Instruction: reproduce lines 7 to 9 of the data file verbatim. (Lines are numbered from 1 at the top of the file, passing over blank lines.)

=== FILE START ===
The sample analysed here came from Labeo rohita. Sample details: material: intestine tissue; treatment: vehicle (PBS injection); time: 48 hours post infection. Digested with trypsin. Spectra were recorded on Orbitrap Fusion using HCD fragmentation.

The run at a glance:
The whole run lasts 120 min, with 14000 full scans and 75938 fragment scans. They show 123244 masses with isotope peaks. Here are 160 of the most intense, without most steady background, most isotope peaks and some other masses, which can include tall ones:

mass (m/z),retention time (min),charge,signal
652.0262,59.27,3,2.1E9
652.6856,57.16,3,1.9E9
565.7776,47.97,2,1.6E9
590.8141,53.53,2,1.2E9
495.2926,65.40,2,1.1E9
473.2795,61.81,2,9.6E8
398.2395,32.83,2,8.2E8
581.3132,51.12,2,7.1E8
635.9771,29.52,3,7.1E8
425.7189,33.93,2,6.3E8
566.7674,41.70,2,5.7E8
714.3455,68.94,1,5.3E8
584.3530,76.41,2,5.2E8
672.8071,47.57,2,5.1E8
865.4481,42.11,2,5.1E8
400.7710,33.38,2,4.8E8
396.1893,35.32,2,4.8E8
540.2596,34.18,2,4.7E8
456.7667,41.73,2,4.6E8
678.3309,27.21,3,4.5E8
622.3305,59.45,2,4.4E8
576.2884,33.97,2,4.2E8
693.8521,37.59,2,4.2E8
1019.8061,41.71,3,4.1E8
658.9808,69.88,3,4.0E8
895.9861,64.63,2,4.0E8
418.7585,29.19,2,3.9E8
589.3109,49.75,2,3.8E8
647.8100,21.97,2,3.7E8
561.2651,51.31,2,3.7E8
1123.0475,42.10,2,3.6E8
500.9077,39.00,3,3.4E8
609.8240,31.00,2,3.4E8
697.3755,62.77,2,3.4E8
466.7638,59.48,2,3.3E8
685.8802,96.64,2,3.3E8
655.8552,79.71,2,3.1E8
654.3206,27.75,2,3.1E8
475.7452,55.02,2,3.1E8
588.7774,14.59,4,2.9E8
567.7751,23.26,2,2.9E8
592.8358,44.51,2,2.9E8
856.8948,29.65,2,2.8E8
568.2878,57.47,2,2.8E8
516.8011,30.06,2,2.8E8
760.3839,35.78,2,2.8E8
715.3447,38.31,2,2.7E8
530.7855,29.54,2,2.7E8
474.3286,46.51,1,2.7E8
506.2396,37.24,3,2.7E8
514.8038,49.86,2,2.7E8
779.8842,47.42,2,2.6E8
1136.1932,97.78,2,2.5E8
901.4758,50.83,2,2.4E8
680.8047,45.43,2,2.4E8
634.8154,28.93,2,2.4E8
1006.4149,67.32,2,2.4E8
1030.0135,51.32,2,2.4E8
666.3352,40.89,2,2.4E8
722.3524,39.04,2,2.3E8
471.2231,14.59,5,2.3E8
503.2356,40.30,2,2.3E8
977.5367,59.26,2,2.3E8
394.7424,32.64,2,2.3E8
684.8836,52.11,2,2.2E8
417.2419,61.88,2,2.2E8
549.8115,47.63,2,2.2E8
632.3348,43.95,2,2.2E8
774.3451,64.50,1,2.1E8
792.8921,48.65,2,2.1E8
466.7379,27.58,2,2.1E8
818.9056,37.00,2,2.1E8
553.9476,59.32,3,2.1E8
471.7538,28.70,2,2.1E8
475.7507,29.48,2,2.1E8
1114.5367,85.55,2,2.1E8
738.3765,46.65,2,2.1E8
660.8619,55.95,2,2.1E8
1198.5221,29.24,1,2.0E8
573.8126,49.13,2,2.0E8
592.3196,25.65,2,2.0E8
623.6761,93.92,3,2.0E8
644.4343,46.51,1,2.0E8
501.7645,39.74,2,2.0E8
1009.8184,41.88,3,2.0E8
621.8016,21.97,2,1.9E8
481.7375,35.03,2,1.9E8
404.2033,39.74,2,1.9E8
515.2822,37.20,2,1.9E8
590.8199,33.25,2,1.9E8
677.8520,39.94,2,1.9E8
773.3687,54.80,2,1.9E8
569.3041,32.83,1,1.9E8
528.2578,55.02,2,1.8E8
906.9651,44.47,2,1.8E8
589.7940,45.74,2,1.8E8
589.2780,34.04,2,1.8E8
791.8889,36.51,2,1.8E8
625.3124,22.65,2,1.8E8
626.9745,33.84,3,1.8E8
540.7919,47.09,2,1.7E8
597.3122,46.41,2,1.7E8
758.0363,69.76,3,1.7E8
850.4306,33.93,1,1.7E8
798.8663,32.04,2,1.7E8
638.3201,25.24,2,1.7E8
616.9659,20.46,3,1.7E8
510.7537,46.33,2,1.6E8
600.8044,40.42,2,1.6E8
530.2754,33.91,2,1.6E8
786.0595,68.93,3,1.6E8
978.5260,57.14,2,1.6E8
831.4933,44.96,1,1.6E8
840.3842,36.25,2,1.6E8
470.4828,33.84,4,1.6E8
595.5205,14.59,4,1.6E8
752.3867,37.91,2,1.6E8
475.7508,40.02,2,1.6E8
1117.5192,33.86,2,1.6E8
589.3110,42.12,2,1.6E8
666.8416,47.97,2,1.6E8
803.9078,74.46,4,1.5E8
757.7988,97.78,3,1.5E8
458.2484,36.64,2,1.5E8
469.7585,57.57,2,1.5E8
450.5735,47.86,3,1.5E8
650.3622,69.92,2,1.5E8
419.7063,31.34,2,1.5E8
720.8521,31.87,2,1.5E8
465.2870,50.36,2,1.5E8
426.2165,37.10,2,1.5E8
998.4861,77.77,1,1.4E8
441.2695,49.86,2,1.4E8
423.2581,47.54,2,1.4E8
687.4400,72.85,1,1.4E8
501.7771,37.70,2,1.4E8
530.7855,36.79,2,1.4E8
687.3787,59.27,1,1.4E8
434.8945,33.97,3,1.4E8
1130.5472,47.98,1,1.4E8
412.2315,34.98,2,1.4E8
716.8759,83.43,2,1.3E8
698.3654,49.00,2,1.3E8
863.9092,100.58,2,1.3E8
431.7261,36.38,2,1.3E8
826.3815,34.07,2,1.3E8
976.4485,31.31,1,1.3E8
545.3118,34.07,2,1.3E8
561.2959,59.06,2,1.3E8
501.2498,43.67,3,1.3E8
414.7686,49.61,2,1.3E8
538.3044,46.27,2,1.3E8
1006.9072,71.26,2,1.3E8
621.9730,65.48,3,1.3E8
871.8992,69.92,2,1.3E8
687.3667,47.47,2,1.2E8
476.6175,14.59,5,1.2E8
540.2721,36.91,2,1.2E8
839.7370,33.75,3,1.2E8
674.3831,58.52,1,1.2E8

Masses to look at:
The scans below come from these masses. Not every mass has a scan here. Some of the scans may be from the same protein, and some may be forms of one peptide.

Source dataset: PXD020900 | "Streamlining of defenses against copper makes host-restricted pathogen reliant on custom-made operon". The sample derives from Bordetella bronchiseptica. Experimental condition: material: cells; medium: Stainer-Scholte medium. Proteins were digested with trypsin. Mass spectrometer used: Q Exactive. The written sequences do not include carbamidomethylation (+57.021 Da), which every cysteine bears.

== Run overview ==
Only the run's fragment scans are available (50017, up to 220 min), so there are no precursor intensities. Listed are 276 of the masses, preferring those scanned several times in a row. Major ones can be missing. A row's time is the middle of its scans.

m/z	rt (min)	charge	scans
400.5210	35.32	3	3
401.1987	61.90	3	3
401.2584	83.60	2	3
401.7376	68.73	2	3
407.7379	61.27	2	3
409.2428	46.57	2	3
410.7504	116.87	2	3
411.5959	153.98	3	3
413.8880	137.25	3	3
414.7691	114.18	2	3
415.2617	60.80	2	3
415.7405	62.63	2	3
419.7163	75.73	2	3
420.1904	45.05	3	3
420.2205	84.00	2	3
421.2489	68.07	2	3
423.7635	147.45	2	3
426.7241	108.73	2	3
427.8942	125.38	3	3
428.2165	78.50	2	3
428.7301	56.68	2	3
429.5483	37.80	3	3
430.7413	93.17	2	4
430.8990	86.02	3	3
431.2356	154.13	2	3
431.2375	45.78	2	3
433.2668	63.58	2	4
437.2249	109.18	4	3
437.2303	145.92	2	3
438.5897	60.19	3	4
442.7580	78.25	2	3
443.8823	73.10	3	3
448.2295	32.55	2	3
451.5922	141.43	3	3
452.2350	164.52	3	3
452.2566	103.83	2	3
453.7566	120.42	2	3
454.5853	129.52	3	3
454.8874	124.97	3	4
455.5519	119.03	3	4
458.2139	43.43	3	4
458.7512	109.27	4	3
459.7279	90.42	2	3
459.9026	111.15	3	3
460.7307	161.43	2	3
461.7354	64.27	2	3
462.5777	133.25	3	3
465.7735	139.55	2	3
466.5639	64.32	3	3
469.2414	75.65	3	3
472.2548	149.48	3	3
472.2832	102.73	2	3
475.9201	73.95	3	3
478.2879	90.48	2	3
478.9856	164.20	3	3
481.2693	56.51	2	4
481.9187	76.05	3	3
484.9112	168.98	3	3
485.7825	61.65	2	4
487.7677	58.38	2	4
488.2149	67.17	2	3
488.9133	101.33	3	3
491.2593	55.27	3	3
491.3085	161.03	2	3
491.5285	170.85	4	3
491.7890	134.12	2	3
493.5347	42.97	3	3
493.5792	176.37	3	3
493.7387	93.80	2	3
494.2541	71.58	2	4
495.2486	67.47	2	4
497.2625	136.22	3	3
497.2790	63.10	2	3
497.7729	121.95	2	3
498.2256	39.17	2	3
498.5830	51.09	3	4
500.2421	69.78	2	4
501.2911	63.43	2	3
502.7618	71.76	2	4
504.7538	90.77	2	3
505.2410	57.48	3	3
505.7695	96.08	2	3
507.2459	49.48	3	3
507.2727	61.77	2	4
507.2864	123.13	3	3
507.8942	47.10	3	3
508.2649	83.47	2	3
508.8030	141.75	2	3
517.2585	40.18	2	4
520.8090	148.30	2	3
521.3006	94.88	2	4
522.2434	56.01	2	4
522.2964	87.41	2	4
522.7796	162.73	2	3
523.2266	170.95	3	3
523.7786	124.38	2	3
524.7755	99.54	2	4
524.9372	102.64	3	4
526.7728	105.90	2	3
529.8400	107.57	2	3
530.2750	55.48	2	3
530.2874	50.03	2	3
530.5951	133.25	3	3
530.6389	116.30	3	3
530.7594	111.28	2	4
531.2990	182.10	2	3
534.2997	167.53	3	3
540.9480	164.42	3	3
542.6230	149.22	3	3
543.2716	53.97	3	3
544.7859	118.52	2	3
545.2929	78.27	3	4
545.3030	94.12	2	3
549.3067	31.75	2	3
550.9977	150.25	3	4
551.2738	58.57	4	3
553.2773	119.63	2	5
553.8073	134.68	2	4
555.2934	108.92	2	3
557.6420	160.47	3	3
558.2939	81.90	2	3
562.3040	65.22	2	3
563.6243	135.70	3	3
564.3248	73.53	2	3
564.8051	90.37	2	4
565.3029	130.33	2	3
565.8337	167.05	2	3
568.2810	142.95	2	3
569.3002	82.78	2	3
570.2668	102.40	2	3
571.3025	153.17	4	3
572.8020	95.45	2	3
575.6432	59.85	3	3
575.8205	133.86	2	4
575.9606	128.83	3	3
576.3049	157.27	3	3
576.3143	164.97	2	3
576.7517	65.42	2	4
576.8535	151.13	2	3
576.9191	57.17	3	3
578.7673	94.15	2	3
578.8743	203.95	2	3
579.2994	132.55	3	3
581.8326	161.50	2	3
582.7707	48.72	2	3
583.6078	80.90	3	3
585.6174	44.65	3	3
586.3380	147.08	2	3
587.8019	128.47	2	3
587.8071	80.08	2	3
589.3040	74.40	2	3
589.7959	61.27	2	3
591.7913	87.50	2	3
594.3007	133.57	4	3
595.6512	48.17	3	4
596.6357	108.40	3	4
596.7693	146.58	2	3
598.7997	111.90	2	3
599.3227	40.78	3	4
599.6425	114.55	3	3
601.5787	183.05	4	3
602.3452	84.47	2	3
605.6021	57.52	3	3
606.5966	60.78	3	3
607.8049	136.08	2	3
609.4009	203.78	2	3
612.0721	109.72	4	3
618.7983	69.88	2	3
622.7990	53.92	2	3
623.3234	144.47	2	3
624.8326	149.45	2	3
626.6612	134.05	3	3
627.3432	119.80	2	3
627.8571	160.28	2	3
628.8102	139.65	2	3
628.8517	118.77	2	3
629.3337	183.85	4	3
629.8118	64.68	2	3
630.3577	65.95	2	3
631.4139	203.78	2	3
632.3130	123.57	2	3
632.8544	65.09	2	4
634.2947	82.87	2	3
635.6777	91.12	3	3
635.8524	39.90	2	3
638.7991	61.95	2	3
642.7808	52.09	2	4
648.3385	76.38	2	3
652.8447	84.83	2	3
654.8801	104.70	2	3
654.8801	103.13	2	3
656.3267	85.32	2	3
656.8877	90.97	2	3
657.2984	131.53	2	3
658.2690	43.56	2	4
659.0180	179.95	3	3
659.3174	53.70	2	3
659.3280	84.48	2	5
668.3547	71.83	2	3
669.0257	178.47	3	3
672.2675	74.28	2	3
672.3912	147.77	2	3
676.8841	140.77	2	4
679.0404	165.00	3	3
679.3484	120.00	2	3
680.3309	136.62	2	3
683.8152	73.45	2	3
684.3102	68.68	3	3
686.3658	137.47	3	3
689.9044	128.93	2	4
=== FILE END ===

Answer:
565.7776,47.97,2,1.6E9
590.8141,53.53,2,1.2E9
495.2926,65.40,2,1.1E9